Microsoft Access Articles & Tips
Tips for Choosing Between Access & Excel
Sometimes choosing between Excel and Access for 'database style' worksheets can be confusing. Let's explore some points to consider to help you decide.
CONSIDERATION 1 - WHAT DOES THE DATA LOOK LIKE?
Excel stores data differently than Access, in a 'flat file'. If you have data that is related but mostly unique, Excel may be the better choice. See Figure 1 below.
Figure 1 - Excel Flat File
Access stores data in related tables. If we take the Excel example above, but add wholesaler information, as displayed in Figure 2 below, not only is the same information repeated, it also is difficult to maintain if there are modifications.
Figure 2 - Excel Flat File - Difficult to Maintain and Contains Repeated Data
Figure 3 - Related Access Tables
CONSIDERATION 2 - WHAT DO I NEED TO DO WITH THE DATA?
Excel is a good choice if you are going to perform things such as sorting, filtering, subtotals and create pivot table and more short-term projects and with files that are not shared.
Access is a good choice if you want more powerful queries, sorting, filtering, inputting data through user-friendly forms, outputting data through easily run reports and more long-term projects, in a multi-user environment.
CONSIDERATION 3 - WHAT IS THE SKILL LEVEL OF THE USERS?
Excel is a program that many users are familiar and comfortable with, so is often used even when Access would be a better choice. If Excel is the best program for the job, though, in order for users to work efficiently and with accuracy, make sure they are properly trained, or that complex applications are developed for them.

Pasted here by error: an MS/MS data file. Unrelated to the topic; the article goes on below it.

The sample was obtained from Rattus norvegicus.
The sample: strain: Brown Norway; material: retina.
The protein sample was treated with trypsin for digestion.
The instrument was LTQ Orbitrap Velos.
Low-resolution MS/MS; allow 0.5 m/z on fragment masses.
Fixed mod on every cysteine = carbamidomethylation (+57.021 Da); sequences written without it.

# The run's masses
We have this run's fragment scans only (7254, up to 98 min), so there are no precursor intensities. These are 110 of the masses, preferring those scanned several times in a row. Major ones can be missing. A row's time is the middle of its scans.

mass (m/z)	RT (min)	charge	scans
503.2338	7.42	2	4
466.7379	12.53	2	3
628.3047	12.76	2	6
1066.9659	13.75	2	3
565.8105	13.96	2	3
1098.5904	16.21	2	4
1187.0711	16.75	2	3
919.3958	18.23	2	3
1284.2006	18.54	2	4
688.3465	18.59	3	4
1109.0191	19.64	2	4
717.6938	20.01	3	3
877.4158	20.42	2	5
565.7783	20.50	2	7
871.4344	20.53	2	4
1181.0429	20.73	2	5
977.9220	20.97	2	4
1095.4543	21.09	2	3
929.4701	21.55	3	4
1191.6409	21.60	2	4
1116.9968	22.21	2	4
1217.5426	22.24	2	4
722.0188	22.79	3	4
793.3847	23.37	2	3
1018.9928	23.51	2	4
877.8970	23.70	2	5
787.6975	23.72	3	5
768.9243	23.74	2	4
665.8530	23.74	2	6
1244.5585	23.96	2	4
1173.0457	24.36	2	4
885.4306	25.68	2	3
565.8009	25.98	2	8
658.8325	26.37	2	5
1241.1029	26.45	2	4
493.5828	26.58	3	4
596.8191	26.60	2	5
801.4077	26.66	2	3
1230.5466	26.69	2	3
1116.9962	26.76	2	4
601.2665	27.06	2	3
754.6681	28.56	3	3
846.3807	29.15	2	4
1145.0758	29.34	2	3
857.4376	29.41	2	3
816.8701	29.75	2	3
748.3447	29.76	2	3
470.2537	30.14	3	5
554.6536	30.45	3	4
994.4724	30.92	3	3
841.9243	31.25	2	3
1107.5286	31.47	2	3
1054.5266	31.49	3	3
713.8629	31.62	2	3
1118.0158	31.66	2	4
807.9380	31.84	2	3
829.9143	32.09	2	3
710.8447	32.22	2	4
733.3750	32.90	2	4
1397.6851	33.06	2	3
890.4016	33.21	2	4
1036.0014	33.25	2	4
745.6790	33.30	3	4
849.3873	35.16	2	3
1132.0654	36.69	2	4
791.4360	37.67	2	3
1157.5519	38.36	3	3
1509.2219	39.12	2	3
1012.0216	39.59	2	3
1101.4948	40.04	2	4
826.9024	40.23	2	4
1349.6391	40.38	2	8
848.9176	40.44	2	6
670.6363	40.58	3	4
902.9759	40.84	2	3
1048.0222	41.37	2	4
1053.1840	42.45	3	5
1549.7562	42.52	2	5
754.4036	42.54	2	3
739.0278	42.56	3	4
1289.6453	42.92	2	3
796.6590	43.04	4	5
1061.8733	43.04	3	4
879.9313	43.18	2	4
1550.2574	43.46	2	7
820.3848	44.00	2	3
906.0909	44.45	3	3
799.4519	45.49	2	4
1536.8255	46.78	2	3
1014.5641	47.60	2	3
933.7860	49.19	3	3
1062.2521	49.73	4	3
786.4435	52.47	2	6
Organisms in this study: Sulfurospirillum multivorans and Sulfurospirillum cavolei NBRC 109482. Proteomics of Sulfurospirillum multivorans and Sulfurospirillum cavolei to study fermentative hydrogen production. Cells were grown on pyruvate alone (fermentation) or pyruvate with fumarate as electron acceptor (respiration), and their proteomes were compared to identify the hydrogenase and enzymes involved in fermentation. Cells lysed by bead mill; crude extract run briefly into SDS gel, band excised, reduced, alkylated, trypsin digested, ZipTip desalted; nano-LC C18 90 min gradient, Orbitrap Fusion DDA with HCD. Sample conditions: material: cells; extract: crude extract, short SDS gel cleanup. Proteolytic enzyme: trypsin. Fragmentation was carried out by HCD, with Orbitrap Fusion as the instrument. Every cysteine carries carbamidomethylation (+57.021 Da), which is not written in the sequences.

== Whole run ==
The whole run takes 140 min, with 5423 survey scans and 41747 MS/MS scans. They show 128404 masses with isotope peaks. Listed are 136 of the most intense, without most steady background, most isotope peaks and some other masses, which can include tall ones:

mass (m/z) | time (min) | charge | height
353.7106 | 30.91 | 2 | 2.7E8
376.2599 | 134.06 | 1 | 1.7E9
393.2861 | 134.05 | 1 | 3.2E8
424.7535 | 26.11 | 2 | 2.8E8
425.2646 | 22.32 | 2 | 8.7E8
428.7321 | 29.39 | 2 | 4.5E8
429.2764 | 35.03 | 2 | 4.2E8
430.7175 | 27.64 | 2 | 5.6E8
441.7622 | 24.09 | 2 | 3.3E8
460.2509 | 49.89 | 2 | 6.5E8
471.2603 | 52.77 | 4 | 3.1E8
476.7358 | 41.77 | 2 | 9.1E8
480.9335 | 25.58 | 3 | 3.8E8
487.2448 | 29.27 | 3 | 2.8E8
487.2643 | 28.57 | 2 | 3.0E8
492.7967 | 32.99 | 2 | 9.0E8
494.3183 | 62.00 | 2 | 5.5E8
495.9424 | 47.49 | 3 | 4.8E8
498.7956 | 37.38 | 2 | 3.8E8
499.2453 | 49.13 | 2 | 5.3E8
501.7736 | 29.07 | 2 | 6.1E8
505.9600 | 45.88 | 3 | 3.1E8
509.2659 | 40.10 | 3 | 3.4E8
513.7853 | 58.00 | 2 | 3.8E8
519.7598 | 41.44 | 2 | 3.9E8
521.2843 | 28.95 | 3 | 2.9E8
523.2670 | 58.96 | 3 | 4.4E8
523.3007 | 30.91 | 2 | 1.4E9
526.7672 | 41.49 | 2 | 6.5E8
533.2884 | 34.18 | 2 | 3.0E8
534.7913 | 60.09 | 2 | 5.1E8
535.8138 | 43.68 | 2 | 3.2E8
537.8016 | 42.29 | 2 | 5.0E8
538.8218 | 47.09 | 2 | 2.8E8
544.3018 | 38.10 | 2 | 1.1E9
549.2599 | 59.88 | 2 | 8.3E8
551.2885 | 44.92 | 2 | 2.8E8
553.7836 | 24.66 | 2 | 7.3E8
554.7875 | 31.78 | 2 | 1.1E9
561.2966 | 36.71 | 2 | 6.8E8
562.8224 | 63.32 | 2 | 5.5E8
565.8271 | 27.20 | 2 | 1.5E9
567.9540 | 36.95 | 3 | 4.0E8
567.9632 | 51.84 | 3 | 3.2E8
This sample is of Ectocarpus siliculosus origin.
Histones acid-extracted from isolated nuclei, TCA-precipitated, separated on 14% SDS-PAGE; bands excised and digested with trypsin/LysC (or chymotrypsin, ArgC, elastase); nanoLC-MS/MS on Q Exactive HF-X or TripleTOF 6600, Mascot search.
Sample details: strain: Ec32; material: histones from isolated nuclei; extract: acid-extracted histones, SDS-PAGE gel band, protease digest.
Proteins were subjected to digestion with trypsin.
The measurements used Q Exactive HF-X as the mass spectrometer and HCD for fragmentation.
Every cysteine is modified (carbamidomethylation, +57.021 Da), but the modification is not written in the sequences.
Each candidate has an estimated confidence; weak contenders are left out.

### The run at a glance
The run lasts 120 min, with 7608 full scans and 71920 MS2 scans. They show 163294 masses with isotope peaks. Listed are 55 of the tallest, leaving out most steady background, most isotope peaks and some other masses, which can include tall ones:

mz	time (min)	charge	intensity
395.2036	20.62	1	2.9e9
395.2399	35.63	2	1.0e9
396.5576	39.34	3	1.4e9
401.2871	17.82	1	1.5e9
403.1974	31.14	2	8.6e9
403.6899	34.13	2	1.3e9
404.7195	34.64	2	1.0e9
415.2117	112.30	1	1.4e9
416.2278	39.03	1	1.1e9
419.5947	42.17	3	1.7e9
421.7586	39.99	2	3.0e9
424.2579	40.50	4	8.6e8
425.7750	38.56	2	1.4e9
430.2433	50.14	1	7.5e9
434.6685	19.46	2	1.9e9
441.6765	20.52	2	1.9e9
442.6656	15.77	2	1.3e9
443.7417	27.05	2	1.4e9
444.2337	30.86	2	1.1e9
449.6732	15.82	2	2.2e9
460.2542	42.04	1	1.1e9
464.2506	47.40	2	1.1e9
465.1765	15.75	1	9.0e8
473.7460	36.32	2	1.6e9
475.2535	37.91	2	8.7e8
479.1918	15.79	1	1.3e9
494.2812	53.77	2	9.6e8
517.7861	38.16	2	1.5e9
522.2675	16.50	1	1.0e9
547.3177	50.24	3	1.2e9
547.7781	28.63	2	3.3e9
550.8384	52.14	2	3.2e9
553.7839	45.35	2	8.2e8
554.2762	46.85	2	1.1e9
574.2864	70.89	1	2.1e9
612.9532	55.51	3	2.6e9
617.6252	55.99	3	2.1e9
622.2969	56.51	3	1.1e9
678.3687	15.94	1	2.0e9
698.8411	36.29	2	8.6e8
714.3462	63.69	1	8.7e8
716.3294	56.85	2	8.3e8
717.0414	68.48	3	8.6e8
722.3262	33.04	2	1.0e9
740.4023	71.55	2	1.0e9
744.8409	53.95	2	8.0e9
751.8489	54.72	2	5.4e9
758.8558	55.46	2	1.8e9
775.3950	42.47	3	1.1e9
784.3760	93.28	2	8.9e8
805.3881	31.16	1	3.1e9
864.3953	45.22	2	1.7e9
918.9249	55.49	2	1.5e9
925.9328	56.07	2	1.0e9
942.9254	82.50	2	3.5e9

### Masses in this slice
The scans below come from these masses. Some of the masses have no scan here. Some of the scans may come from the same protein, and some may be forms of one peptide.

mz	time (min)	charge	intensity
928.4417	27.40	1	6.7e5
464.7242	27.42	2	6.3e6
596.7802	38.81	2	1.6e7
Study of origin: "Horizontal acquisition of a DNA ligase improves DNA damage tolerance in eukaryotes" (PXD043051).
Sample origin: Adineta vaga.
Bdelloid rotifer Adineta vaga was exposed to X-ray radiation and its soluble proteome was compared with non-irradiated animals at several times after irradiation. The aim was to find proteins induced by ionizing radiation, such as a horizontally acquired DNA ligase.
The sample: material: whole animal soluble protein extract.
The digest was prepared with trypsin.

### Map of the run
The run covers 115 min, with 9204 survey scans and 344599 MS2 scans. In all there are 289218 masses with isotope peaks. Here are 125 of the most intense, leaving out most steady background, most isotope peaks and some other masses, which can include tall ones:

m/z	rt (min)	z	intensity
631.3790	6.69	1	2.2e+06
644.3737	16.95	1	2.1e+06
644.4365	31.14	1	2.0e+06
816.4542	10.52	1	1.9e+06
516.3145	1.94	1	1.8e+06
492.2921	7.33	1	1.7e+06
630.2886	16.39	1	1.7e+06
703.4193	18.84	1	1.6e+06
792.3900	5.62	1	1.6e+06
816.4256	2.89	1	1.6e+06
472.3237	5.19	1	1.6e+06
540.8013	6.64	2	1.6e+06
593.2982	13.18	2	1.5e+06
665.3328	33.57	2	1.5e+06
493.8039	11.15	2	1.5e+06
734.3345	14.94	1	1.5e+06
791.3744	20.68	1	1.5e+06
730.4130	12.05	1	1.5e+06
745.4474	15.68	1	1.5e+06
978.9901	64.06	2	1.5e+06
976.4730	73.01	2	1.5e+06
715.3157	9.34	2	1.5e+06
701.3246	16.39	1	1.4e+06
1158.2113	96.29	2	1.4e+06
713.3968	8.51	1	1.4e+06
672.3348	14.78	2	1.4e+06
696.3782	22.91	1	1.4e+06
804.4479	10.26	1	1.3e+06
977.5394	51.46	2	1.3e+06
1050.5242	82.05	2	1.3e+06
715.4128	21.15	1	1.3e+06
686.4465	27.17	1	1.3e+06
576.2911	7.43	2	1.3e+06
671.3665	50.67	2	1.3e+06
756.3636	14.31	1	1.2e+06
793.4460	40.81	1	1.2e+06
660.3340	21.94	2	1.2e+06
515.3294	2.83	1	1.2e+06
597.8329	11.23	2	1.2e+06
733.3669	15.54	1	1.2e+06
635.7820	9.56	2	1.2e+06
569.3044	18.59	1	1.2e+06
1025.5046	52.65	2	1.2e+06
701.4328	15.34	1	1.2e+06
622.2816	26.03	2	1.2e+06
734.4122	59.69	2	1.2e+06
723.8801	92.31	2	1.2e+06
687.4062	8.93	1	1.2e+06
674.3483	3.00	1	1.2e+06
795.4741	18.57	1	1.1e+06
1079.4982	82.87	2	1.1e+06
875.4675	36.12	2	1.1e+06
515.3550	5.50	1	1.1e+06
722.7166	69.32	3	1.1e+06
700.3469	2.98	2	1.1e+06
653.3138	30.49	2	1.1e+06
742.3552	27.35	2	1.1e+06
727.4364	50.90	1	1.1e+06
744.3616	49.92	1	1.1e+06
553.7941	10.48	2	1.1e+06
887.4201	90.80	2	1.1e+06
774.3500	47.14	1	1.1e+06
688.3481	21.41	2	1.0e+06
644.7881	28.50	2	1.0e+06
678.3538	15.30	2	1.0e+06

Access can actually be easier to use than Excel, once the database is properly designed and developed, using a simple Switchboard interface (see Figure 4 below) that allows users to simply point and click on a menu item to add/remove/update data, run reports and more.
Figure 4 - Simple Access Switchboard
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Figure 2 above would be a good candidate for Access, splitting the wholesaler information into its own table as shown in the first table in Figure 3 below, where each wholesaler's information is input only once, making it easy to maintain and avoid repetitive data. It would then be related to a products table through the Wholesaler ID field, show in the second table in Figure 3 below.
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